What I'm noticing now with the longer tracks, is when he gets about two-thirds of the way out he realizes he can't see the glove and he starts using his nose. Now, I don't know if he is smelling the treat on the glove or if he is smelling the track, but either way, he is finding the glove with no problem.

The next level is setting the 30- and 50-yard straight tracks but not doubling back on the same track. I may stay at the current level a couple more times out to make sure he is using the scent of the track to locate the glove.

We are also going to the club regularly to train to keep us mentally and physically active : ) Trying to keep the training fun and games. Susan Garrett has been posting some videos about her training challenges and struggles. She talks about staying in 'Do-land' as opposed to 'Don't-land.' In other words, communicating to your dog what you want him to 'Do' rather than what you 'Don't' want him to do. It makes sense to me and I'm trying to stay in that land more often - but, it's hard sometimes : )

Tuesday, July 5, 2011

A new title....and a patch to go with!

The American Kennel Club (AKC) is now issuing Therapy Dogs a new title - THD -  to place at the end of their names. This program went into effect June 27, 2011, and Jackson received his letter and patch in the mail today.

From the AKC website:
     "The purpose of this program is to recognize AKC dogs and their owners who have given their time and helped people by volunteering as a therapy dog and owner team.

     The AKC Therapy Dog program awards an official AKC title awarded to dogs who have worked to improve the lives of the people they have visited.

     The AKC Therapy Dog title (THD) can be earned by dogs who have been certified by AKC recognized therapy dog organizations and have performed 50 or more community visits." 

Jackson's name is now -

We are particularly proud of this title as this is one of the things he does best : )

Thursday, June 23, 2011

Tracking - Part One

Part One - Building motivation to the glove
When I first started tracking three years ago, the method used involved dropping food along a track to teach the dog to follow a track. You eventually fade the food so the dog learns to follow the scent on the track to get to the reward (glove/treat) at the end of the track. After a few months of tracking, winter came and I got focused on obedience training and did not get back to tracking until this spring.

The food drop method works great for some people, but I felt Jackson and Jolee were lacking in motivation to find the glove. Then I came across a website that described another method of training, which focused on building motivation.

In this method, you start close in with the glove and treat in sight and get the dog excited to get to the treat. You gradually lengthen the distance. At first the dog is finding the glove by sight, but the theory is that as you lengthen the distance and the glove is out of sight, the dog will transition to using the scent of the track to find the glove. That's a real quick and dirty explanation. If you would like more detail on this method go to this Basset Hound website.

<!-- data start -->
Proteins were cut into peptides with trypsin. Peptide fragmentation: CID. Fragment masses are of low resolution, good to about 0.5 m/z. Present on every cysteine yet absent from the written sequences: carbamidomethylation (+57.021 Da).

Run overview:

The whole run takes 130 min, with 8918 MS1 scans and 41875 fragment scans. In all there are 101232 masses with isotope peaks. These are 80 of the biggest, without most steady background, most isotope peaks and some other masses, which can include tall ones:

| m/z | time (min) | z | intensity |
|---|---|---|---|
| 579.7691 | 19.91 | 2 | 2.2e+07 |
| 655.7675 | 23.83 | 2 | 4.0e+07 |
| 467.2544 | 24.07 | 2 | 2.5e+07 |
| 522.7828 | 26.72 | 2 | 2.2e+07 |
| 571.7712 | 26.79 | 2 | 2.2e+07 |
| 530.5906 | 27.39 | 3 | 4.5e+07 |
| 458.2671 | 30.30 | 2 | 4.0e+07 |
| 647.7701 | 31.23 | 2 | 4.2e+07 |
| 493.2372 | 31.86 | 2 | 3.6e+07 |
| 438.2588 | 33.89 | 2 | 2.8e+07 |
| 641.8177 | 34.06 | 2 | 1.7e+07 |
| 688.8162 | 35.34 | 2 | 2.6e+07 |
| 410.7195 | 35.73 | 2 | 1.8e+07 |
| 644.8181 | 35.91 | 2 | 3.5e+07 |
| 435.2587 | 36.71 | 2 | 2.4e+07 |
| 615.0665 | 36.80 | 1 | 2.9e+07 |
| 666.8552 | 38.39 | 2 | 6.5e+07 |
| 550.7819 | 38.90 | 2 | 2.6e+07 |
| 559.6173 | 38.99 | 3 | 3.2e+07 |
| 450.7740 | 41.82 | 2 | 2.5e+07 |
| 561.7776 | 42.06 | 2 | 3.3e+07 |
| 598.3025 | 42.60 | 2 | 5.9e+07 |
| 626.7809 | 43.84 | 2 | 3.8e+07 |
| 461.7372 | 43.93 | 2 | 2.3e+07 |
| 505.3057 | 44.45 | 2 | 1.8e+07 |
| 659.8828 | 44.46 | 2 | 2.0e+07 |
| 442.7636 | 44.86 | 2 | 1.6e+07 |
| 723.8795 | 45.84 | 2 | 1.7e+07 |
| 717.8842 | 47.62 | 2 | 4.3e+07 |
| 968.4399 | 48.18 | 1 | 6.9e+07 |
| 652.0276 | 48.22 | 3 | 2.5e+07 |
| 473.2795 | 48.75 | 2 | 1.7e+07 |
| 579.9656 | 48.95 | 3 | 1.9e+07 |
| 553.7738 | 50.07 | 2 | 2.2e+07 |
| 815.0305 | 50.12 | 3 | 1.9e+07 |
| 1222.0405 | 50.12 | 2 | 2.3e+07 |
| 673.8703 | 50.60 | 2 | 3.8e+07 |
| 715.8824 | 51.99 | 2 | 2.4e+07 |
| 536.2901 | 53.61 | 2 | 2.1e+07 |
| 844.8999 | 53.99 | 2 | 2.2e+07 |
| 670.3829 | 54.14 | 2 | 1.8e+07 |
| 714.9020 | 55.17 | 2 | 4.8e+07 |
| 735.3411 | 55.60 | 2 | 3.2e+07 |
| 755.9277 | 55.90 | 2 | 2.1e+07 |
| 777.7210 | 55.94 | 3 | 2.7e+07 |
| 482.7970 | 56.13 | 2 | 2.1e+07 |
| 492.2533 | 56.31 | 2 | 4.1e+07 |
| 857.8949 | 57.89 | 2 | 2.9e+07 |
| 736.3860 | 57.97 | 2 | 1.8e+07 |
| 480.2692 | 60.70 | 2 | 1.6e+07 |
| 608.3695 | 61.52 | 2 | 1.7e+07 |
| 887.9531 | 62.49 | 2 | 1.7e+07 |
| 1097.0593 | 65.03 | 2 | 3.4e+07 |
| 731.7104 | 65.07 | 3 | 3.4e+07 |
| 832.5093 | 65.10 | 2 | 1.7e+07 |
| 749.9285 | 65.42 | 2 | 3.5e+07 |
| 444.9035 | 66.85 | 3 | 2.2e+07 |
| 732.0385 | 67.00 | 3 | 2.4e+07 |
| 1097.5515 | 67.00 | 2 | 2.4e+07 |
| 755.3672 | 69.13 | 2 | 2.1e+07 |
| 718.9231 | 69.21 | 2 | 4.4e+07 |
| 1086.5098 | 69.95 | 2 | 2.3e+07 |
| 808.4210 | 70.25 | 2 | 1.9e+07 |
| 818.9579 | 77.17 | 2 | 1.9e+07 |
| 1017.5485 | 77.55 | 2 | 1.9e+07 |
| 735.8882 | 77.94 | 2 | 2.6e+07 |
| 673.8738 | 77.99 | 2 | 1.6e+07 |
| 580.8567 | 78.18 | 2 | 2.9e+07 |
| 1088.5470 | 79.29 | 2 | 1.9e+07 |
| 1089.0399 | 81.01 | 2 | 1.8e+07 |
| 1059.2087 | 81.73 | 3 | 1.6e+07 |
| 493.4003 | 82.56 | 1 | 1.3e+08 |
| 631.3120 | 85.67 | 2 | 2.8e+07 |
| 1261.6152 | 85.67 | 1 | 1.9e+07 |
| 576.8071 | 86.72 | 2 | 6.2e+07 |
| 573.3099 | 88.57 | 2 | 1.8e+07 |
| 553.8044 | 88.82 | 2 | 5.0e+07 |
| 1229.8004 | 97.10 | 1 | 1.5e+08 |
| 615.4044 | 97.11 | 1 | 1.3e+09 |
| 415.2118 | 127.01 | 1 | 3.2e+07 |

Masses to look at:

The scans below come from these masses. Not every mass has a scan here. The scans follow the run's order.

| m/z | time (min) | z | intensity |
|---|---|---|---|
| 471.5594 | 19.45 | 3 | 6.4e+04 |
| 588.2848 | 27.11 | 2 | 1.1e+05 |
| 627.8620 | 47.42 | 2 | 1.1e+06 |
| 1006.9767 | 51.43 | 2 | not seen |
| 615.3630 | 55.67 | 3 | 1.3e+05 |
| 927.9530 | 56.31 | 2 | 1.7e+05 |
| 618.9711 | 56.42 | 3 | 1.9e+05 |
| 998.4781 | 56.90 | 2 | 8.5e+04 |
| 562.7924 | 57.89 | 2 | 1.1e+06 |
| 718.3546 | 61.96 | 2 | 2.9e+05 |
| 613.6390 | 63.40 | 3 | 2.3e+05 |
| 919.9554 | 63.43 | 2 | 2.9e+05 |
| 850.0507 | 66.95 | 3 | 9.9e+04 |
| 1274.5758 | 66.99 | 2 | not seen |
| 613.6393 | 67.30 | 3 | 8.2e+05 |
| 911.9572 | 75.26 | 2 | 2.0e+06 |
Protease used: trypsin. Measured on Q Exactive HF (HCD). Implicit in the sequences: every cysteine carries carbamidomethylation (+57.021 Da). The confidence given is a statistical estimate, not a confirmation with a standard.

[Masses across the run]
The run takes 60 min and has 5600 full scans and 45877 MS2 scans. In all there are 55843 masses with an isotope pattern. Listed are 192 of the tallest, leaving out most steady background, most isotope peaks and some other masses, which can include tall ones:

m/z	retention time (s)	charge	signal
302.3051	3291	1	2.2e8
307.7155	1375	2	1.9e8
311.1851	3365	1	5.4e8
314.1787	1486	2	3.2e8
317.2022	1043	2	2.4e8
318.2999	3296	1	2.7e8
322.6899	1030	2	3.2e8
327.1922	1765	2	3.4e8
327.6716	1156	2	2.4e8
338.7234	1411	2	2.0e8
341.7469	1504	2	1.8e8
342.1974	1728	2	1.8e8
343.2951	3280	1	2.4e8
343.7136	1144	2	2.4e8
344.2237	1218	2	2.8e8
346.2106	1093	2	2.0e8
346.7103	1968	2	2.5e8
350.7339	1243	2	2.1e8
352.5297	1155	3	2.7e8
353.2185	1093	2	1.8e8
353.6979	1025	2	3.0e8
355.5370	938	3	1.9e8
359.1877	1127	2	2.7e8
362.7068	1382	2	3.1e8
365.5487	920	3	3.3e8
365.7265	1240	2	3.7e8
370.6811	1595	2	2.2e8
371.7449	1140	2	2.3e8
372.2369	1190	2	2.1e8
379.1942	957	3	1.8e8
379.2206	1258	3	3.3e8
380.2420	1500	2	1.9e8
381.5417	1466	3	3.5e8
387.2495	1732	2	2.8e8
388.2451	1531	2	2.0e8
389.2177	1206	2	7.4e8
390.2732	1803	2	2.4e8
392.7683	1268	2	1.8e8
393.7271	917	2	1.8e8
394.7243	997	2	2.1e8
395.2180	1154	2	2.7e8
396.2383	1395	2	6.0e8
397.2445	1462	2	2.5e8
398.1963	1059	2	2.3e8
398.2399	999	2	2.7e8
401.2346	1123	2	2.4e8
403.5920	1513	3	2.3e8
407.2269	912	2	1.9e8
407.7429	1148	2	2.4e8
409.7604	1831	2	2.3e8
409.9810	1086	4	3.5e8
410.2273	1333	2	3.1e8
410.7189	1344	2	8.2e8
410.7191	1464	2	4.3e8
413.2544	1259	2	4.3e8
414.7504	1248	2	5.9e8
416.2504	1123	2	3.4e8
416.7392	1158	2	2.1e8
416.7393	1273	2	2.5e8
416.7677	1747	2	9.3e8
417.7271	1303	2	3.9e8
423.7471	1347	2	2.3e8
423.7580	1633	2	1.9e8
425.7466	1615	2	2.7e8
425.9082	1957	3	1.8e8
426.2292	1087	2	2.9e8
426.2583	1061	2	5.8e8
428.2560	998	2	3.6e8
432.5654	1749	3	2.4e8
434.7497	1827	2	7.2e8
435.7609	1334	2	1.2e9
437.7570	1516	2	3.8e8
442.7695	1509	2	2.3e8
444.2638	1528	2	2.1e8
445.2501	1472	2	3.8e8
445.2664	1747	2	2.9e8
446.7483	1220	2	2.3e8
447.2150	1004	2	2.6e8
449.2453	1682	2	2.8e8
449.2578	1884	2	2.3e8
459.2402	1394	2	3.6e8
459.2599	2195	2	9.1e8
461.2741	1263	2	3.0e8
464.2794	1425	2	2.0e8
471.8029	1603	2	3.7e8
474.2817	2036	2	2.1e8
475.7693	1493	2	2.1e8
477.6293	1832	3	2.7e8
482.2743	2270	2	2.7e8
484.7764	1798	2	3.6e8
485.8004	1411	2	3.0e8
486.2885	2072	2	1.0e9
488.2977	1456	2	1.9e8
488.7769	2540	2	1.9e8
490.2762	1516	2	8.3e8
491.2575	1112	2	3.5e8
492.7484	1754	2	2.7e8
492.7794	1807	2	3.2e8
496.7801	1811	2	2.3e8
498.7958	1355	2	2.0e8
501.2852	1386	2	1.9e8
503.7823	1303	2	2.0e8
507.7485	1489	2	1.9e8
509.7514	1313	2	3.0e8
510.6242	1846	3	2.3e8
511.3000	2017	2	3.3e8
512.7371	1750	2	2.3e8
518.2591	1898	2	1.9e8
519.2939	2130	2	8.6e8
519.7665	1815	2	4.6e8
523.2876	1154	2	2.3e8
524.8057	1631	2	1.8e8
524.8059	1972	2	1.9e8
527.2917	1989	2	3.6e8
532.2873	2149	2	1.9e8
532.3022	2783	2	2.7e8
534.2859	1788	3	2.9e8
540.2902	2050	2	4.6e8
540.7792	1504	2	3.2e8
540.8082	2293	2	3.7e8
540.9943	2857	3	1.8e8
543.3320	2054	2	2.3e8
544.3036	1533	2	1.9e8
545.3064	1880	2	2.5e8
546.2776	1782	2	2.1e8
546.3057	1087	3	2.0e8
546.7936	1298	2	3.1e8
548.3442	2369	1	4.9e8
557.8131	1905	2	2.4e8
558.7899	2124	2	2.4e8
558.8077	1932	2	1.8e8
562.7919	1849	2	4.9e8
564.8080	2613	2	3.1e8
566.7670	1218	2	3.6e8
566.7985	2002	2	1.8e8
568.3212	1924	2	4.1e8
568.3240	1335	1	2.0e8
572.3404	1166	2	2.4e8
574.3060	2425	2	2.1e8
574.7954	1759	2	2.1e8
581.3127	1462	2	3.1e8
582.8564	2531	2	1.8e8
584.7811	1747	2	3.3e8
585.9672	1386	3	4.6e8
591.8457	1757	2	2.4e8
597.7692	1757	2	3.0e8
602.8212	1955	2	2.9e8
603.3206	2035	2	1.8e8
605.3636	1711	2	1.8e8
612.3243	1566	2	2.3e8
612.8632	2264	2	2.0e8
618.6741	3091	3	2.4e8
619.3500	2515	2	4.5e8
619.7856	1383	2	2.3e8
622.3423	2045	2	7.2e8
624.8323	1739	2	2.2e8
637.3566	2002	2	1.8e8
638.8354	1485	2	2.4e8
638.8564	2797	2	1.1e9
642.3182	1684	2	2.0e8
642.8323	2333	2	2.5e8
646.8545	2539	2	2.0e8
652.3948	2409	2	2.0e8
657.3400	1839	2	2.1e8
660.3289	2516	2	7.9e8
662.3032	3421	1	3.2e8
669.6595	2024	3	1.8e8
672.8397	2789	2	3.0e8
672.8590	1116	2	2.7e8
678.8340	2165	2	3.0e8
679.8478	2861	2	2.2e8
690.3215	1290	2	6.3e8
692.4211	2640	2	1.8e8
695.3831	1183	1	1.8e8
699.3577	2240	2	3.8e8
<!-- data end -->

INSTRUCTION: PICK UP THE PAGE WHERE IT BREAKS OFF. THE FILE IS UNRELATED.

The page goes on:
We've just started this method and I'm really liking it. We're still at the very beginning stages of it and I'm excited about how motivated the dogs are to find the glove. I don't know how the transition will go to finding the glove by scent, but we're having fun with this stage of it.

The video shows Jolee first with the initial exercise of getting the dog excited about the glove. Then I taped a couple short tracks with Jackson, who is surprisingly motivated to find the glove : )

Thursday, June 16, 2011

Dog friends are the best!

I received this photo recently and was reminded why I love dog training - it's so much about the friends you make along your journey :)

The photo is of the decorated cake that my training friends surprised me with at one of our training club meetings shortly after Jackson earned his UDX. The relationhip you build with your dog through obedience training is great, but having friends to share it with enriches it all the more!

Sunday, June 12, 2011

The Nose Knows

Now that we're retired from the obedience ring, we're getting into nose work - and really having a lot of fun with it. I was reading Laurie Luck's article, introduction to nose work, and thought it looked like a fun thing to do. I went out and bought some cardboard boxes to get started. Unfortunately they were too big. The dogs didn't want to put their heads in the boxes to get the treats, so we improvised by laying the boxes on their sides. I think I may need to start over with some properly sized boxes. Anyway, this was our first attempt.